Imagine my dismay to learn that my own Delaware Blue Cross/Blue Shield, which has been paying my doctor bills for over three decades, will not pay for my treatment for “CFS” at Dr. Enlander’s unless he first sends me to get ten weeks of Cognitive Behavior Therapy!  Now, my Congressman is working on this, but gosh, THANKS for that. 

Dr. White is also lead author on the very expensive PACE trials that were recently conducted by the UK to see if CBT/GET was effective.  Amazingly, despite using a definition that allowed in patients whose primary medical condition was psychiatric, the trials were an abject failure.  Improvement was slight and limited to a minority of patients, and even then, in order to state there had been improvement, the criteria for 

illness was changed at the end of the study such that patients who would have been considered sick at the beginning of the study were now considered well. 

I can’t say that it builds much confidence in the reasons CDC chose for privileging CBT and GET on their website and in the two new Toolkit publications.

CFSAC Testimony – Schweitzer                                     p4

Well, perhaps that was the best they could do – perhaps it was all that is out there.   

No, that’s not right either.  To the contrary, there is a larger body of literature on biomedical abnormalities in patients diagnosed with CFS (Fukuda 1994) or M.E.   

Right here on this committee are researchers and clinicians who work with biomarkers to characterize subgroups of patients with this diagnosis, and treat them accordingly.   

Probably the most interesting of the published research is the work that biophysics researchers have conducted on the symptom that is called “post-exertional malaise” or “post-exertional fatigue”.  (I prefer post-exertional relapse myself.) Dr. Christopher Snell, Staci Stephens, and other members of Pacific Labs in Stockton, California, have published numerous articles on exercise testing of CFS (Fukuda 1994) patients.  The most interesting was published a year ago.  The researchers put patients diagnosed with CFS (Fukuda 1994 and Canadian 2003) through a VO2 MAX stress test for two days in a row.  This test measures the ability of the body’s cells to utilize oxygen, and for the respiratory system to expel carbon dioxide, at peak performance.  You cannot “game” this test.  The controls were deconditioned, but otherwise healthy, adults.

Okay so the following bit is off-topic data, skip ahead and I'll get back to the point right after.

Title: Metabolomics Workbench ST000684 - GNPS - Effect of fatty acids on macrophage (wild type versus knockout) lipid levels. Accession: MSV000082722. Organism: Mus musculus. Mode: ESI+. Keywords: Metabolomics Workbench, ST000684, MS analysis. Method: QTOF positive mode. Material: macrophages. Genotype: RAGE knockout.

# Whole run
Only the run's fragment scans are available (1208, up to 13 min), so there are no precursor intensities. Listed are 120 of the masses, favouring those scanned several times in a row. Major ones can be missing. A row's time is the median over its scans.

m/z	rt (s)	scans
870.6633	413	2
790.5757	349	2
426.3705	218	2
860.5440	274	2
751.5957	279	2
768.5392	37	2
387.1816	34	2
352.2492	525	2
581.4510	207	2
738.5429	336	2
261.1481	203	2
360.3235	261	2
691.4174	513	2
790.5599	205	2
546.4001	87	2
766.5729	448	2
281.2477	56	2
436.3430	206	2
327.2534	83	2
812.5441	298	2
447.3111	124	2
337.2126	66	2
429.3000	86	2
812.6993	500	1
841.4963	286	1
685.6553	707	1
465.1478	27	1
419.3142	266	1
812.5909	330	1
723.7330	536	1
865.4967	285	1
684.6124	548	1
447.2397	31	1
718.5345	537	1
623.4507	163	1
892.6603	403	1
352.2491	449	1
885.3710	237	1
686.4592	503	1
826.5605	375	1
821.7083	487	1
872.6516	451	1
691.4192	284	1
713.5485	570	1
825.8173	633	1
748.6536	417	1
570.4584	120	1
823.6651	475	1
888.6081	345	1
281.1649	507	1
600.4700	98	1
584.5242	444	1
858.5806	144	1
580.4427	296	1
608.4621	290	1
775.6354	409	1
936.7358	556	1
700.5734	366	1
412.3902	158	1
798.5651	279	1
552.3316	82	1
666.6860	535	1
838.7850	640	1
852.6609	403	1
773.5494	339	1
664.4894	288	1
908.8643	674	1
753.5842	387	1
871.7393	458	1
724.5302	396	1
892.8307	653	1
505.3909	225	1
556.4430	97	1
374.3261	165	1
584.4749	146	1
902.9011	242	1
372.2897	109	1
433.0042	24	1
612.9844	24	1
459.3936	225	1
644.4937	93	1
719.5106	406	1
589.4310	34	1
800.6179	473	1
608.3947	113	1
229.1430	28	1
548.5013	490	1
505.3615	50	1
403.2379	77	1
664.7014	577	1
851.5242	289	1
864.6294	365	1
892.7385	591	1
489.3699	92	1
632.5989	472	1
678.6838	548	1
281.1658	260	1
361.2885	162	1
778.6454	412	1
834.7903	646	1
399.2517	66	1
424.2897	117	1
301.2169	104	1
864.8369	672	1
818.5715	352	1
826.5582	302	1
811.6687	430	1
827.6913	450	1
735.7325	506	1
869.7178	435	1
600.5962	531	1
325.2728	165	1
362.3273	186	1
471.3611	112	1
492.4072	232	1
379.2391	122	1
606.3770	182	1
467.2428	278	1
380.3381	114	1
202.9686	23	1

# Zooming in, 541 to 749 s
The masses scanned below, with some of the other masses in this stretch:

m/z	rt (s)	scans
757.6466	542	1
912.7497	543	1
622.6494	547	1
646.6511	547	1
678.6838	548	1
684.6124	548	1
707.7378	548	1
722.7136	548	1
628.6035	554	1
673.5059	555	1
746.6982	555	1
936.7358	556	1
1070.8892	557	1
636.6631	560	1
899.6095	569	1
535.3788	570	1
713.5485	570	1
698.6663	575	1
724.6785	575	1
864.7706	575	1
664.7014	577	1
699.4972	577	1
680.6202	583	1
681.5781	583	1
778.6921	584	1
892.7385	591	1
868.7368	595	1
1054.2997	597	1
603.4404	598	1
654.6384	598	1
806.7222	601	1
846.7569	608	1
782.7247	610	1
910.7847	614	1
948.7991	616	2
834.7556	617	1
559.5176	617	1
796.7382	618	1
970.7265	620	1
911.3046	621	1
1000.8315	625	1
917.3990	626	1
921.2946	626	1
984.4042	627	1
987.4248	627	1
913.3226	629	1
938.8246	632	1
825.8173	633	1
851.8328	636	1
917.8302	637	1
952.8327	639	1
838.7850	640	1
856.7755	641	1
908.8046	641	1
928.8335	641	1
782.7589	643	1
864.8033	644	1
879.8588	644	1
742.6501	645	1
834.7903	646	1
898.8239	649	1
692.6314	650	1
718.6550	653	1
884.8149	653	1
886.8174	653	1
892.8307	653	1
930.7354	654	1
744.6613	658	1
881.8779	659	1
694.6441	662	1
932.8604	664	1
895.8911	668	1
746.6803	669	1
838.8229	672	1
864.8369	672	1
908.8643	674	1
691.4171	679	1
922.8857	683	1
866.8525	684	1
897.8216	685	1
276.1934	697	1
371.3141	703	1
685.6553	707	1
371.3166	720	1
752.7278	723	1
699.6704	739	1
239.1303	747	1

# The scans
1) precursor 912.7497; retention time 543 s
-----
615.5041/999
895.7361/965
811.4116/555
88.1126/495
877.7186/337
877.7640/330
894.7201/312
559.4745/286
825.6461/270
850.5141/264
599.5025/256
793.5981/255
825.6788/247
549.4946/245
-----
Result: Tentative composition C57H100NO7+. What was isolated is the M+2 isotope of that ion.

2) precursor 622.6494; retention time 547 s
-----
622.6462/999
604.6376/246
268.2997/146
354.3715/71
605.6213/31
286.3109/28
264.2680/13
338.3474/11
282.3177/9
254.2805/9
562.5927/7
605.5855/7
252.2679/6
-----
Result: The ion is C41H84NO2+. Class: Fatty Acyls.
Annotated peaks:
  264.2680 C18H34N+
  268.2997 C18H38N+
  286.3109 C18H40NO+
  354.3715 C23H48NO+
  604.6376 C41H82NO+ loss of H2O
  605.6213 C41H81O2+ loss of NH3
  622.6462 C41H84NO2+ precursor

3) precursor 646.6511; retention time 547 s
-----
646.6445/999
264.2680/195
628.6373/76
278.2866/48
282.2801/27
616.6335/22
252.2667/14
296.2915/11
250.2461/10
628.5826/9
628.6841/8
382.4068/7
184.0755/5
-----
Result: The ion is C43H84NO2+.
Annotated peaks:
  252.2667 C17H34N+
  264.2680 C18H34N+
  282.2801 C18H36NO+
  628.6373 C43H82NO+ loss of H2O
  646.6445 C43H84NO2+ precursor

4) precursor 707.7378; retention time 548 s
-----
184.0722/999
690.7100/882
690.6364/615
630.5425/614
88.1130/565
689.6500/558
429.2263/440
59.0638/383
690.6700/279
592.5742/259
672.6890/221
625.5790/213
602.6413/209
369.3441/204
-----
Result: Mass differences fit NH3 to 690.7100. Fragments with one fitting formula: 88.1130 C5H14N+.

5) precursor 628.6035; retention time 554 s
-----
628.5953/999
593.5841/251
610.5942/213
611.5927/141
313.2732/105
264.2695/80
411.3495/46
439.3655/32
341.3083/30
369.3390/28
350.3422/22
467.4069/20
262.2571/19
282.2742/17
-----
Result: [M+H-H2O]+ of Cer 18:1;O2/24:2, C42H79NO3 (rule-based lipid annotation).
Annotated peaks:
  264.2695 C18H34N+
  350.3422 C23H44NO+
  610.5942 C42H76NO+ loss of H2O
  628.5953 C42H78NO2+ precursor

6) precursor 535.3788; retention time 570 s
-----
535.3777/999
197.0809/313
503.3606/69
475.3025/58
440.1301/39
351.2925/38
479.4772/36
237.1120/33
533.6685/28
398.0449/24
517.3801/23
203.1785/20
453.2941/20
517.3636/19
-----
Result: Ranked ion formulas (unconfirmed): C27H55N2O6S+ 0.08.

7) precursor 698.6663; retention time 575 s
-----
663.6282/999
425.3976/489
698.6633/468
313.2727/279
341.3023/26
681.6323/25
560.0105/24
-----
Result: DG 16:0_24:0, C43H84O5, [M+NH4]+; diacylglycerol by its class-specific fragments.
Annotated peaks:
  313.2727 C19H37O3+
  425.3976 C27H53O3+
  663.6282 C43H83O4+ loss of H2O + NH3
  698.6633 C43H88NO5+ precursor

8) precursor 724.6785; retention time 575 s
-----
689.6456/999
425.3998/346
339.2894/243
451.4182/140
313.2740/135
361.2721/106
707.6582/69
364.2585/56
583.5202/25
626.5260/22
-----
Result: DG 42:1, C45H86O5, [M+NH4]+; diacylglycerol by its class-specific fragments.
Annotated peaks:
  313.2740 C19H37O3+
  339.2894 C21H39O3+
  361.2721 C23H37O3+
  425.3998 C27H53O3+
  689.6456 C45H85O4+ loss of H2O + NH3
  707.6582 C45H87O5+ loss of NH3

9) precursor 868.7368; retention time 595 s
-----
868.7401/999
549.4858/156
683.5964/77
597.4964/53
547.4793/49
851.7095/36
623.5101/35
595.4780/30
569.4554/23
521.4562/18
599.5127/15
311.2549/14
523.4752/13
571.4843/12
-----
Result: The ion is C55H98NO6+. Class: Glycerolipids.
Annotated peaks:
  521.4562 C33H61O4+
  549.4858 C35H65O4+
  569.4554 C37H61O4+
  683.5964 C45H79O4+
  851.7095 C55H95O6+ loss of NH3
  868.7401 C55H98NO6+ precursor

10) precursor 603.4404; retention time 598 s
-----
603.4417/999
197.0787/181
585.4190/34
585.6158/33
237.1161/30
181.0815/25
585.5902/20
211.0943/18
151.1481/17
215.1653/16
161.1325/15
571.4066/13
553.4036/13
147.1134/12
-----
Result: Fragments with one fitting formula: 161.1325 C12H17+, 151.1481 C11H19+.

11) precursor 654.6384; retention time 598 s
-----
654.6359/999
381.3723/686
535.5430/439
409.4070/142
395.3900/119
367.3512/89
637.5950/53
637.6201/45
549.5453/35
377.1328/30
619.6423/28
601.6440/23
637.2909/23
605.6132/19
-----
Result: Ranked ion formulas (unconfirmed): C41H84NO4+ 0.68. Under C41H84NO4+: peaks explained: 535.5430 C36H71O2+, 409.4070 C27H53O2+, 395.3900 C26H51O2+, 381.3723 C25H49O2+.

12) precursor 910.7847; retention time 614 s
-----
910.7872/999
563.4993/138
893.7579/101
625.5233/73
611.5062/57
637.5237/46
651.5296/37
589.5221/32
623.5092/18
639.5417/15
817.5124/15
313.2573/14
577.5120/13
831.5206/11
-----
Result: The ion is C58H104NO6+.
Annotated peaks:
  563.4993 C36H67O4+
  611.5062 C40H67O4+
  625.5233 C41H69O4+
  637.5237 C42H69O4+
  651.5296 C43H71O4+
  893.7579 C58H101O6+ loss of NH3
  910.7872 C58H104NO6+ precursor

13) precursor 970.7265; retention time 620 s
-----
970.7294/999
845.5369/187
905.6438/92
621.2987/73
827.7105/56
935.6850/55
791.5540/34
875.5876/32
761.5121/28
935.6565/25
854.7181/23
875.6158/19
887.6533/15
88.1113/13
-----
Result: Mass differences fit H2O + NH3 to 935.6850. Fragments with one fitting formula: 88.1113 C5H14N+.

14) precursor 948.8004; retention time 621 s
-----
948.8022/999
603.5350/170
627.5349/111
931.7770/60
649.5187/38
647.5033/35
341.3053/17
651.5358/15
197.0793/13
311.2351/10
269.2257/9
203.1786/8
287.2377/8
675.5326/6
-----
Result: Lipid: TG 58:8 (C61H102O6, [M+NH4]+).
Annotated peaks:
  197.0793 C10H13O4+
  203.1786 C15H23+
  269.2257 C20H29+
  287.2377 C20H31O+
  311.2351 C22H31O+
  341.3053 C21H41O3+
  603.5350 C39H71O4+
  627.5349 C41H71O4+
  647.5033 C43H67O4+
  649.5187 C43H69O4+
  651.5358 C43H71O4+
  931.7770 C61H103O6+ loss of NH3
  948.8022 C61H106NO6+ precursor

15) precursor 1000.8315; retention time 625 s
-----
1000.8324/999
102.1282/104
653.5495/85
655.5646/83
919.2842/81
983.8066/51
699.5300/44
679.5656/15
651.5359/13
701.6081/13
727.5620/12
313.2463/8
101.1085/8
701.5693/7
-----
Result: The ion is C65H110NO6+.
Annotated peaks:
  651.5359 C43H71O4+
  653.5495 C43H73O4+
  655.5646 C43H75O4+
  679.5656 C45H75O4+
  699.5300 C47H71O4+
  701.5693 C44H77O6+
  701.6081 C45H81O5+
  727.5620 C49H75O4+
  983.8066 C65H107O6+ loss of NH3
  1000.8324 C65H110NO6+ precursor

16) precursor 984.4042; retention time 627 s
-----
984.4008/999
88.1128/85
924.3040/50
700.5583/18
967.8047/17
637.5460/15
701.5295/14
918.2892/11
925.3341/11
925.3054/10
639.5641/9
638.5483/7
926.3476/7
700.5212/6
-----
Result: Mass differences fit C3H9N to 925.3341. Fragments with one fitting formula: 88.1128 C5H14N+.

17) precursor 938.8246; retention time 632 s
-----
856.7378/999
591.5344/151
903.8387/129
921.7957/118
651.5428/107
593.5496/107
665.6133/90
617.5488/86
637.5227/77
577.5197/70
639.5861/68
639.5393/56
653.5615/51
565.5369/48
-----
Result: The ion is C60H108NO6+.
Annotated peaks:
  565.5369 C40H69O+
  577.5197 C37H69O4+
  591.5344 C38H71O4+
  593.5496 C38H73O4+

Both groups scored the same on the first day (and here I must note that these were highfunctioning CFS patients – my score on the first day is abysmal – 15, where anything at that level or below is considered an automatic disability by Social Security).   

But on the second day, the couch potato controls either scored the same or improved a little because they were more used to the test.  In contrast, the patients’ scores plummeted in half. Dangerously so. 

And that is what is meant by post-exertional malaise (or fatigue or relapse).   

Is it not clear how dangerous a prescription for “graded exercise” could be?  CDC plays a silly little game with that, suggesting that the patient start with finger exercises.  This is not silly.  This is serious.  Why not recommend the test itself? 

There is more research that is being done in Utah by the Lights that looks at cell metabolism itself after exercise stress testing.  There are ways that a patient might be able to function better – but anyone familiar with both research programs must conclude it is insane to just willy-nilly suggest to general practitioners around the United States that patients will be okay if they have Cognitive Behavior Therapy and Graded Exercise. 

So – again I ask – why does that figure so prominently in CDC’s recommendations for doctors?  Researchers in the United States have produced much better answers – but they have been ignored in favor of psychiatrists in the United Kingdom who work for insurance companies.   

I hate to say this, but … follow the money. 

CFSAC Testimony – Schweitzer                                page 5 

These “toolkits” are not just inappropriate – they are dangerous.   

And what about someone like me?  I was diagnosed with encephalitis when I relapsed off Ampligen.  Perhaps that has something to do with all the active and reactivated viruses in my blood stream and spinal fluid – as one researcher commented, “Wow, your blood is really a toxic stew.”  Shouldn’t you first deal with the infection and then try to recondition the patient?   

So in addition to the questions I asked at the beginning of this paper, I would like answers for the following: 

1.  What is the scientific and scholarly basis for privileging the work of British psychiatrists in recommending “Cognitive Behavior Therapy” and “Graded Exercise” to physicians as the main avenues of treatment for patients who meet the definition for chronic fatigue syndrome (Fukuda 1994)?